McLaren is close to Red Bull and there’s a mixture of relief and confidence in Woking; relief that the car isn’t a dud like last year’s was at this stage and confidence springing from that, which says that the intense development programme planned should put them in the hunt from the early races, even if they are a few tenths off in Melbourne qualifying.

Those two teams are out front at the moment. Mercedes is next, with everyone looking very closely at photos of the Mercedes diffuser, which has some clever solutions for channeling air and exhaust. It could be the first device to be widely copied, as everyone scrabbles around to recover lost downforce at the back of the car. Nico Rosberg did a very useful race distance run last week and we’ll be looking out to see another step on from there this week.

All eyes will be on the Lotus garage. The black and gold team suffered a major embarrassment when the car had to be withdrawn from testing on day one of the first Barcelona test due to abnormal behaviour of the chassis construction. New composite techniques aimed at lightening the weight of the monocoque appear to have backfired, costing the team four valuable days testing.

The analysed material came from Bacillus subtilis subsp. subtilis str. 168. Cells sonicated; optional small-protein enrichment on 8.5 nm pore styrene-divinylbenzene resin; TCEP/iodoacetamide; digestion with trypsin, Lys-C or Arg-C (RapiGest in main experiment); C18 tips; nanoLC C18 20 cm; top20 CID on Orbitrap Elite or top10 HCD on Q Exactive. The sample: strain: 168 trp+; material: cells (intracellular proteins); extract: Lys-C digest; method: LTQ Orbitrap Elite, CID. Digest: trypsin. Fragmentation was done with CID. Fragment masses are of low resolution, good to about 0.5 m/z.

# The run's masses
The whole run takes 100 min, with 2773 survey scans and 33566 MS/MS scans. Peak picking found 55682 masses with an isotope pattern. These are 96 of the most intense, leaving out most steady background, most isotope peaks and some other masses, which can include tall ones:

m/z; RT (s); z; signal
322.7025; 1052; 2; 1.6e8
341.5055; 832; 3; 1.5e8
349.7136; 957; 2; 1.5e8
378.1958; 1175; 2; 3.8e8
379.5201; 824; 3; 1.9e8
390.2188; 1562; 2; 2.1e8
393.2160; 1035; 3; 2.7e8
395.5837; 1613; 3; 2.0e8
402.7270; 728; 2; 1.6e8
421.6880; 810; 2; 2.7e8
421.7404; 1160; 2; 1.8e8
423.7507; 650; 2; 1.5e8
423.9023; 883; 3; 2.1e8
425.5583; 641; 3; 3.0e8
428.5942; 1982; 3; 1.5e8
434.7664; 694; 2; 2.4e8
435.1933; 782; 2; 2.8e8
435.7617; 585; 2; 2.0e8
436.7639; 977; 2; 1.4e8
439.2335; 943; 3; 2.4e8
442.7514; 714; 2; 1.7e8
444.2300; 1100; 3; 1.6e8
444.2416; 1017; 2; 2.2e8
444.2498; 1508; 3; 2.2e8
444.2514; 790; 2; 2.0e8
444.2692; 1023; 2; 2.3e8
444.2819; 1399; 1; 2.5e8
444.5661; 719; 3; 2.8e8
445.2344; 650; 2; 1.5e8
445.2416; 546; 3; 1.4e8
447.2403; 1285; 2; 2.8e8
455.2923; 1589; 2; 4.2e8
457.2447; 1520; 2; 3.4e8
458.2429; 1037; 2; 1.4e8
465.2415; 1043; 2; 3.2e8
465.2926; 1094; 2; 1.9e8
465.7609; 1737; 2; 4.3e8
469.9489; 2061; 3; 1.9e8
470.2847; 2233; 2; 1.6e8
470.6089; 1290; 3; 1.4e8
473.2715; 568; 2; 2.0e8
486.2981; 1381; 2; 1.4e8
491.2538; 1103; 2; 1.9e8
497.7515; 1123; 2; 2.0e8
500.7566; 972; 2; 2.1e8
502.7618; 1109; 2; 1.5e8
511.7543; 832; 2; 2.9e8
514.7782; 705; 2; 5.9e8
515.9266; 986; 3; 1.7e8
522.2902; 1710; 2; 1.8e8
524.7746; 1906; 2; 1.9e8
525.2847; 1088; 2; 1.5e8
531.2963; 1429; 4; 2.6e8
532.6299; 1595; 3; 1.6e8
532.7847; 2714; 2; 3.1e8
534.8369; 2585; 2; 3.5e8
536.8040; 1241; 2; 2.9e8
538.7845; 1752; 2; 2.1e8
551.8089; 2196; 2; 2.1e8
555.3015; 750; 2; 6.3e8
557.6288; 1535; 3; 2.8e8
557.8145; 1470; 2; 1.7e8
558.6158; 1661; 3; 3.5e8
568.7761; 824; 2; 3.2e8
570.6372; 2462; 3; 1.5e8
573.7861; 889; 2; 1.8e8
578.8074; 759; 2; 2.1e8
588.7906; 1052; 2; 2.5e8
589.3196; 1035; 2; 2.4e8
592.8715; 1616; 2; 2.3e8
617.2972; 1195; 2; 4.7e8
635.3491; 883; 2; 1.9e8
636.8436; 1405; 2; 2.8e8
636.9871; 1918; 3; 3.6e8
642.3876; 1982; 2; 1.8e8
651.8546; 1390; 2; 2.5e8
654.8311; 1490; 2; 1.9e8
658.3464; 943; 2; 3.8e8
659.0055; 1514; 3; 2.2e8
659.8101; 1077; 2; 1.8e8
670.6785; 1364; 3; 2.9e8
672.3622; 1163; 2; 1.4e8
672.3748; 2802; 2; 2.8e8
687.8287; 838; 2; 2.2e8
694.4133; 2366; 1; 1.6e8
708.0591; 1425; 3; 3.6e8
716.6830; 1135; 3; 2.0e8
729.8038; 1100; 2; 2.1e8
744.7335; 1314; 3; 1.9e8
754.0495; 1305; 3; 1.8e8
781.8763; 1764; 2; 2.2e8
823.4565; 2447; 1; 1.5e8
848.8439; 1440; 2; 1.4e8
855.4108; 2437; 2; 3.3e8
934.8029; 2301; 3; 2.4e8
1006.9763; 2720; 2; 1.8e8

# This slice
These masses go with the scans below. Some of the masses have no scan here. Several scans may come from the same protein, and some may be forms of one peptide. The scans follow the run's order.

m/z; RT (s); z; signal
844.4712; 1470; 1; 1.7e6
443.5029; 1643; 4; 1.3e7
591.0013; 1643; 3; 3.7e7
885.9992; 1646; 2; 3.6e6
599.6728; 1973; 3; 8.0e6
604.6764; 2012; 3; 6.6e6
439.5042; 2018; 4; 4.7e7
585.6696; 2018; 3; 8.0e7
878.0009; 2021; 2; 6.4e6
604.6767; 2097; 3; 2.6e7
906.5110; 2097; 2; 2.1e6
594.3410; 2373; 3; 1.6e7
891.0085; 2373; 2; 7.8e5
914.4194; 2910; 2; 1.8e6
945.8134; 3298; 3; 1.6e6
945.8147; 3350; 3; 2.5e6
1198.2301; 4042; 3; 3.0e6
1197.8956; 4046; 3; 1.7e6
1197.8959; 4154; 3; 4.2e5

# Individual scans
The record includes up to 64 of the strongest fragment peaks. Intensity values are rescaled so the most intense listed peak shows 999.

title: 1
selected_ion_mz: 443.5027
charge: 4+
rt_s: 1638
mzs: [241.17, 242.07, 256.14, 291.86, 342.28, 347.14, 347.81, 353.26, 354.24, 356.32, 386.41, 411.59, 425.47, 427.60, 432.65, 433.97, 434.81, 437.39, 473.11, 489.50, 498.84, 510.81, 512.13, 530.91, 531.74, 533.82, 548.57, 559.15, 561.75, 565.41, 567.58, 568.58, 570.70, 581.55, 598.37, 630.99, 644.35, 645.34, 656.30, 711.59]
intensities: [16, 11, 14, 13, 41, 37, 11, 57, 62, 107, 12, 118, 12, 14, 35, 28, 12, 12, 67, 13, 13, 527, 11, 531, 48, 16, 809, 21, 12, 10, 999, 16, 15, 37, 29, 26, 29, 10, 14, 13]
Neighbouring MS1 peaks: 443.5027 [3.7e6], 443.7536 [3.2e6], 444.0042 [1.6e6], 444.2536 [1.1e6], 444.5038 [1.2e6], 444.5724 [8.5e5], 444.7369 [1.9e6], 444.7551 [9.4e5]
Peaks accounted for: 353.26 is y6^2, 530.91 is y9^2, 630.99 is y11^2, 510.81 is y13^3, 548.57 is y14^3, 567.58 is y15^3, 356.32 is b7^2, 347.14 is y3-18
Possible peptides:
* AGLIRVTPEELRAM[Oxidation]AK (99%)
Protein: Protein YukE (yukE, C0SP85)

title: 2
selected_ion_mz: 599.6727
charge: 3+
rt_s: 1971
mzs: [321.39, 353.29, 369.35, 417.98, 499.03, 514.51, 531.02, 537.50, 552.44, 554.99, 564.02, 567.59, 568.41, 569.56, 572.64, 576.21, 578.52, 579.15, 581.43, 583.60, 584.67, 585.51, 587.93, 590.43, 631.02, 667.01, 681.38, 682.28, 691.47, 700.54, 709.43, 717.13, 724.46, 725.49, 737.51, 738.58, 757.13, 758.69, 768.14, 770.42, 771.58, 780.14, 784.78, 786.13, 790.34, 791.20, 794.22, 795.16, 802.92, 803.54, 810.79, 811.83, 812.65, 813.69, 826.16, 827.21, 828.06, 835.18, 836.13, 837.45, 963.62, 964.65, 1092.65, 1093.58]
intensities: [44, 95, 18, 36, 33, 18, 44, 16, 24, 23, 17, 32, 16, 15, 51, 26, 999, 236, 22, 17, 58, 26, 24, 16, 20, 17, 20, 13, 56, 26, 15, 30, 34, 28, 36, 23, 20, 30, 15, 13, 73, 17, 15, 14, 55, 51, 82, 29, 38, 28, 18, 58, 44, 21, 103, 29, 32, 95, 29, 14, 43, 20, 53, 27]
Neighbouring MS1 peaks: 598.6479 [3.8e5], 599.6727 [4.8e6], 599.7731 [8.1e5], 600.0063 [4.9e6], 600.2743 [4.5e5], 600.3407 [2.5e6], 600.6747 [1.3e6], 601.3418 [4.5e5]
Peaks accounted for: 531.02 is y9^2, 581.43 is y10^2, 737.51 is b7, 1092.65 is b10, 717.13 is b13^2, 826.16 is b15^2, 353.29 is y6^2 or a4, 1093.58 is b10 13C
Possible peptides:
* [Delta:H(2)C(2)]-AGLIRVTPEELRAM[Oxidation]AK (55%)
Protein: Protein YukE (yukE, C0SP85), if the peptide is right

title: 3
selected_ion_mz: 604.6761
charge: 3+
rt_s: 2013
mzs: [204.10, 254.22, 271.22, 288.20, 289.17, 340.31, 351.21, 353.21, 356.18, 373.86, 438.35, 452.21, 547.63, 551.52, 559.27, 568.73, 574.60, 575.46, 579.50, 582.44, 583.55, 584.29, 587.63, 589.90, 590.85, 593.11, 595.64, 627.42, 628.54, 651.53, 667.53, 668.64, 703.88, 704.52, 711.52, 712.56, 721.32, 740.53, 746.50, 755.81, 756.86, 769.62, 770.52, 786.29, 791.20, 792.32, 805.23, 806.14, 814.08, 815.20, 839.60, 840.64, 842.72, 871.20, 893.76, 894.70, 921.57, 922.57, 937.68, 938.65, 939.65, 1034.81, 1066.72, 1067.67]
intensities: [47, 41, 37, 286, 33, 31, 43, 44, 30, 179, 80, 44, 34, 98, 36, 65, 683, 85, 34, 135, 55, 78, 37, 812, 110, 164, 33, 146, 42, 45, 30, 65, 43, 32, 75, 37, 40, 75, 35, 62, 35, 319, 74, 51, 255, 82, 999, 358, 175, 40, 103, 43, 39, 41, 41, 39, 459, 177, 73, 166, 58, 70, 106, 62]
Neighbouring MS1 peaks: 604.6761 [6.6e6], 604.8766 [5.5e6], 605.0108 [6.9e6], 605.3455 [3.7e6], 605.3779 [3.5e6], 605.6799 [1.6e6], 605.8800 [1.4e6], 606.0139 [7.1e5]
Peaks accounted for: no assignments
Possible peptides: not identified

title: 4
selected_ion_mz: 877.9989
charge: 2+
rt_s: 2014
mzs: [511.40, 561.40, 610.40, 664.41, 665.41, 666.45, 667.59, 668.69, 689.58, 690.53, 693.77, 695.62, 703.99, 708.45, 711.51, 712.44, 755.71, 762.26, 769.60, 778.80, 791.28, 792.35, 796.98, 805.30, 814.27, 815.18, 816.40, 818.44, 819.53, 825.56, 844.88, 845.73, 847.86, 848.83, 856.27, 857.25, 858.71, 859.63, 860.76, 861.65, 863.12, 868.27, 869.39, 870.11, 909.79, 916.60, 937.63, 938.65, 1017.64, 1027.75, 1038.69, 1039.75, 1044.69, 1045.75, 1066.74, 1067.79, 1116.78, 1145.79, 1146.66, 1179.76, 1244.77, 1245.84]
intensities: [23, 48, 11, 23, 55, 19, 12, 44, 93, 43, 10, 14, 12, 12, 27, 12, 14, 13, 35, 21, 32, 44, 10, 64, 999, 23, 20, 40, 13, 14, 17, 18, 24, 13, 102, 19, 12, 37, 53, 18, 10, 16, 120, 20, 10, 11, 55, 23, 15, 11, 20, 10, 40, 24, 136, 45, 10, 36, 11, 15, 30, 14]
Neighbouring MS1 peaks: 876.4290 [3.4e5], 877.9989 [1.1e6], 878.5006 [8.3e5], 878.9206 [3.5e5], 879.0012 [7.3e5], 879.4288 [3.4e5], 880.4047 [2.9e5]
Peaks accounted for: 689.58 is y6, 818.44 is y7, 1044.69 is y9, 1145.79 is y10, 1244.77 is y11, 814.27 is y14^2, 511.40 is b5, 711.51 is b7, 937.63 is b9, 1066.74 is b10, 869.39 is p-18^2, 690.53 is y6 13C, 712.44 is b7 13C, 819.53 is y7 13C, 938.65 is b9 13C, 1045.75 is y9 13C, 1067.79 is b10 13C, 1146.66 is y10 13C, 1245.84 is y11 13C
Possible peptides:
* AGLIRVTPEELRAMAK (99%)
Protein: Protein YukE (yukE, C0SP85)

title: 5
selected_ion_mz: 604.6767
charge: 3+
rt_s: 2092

Prior to that the car looked quick in Jerez; the team had gone about that first test aggressively, Raikkonen looked impressively sharp for a driver who’s been out for two years and Grosjean was quick when he followed the Finn into the car. Perhaps the longer runs showed that they weren’t quite as quick as initial impressions suggested, but this week will give a better idea of where they are relative to Mercedes.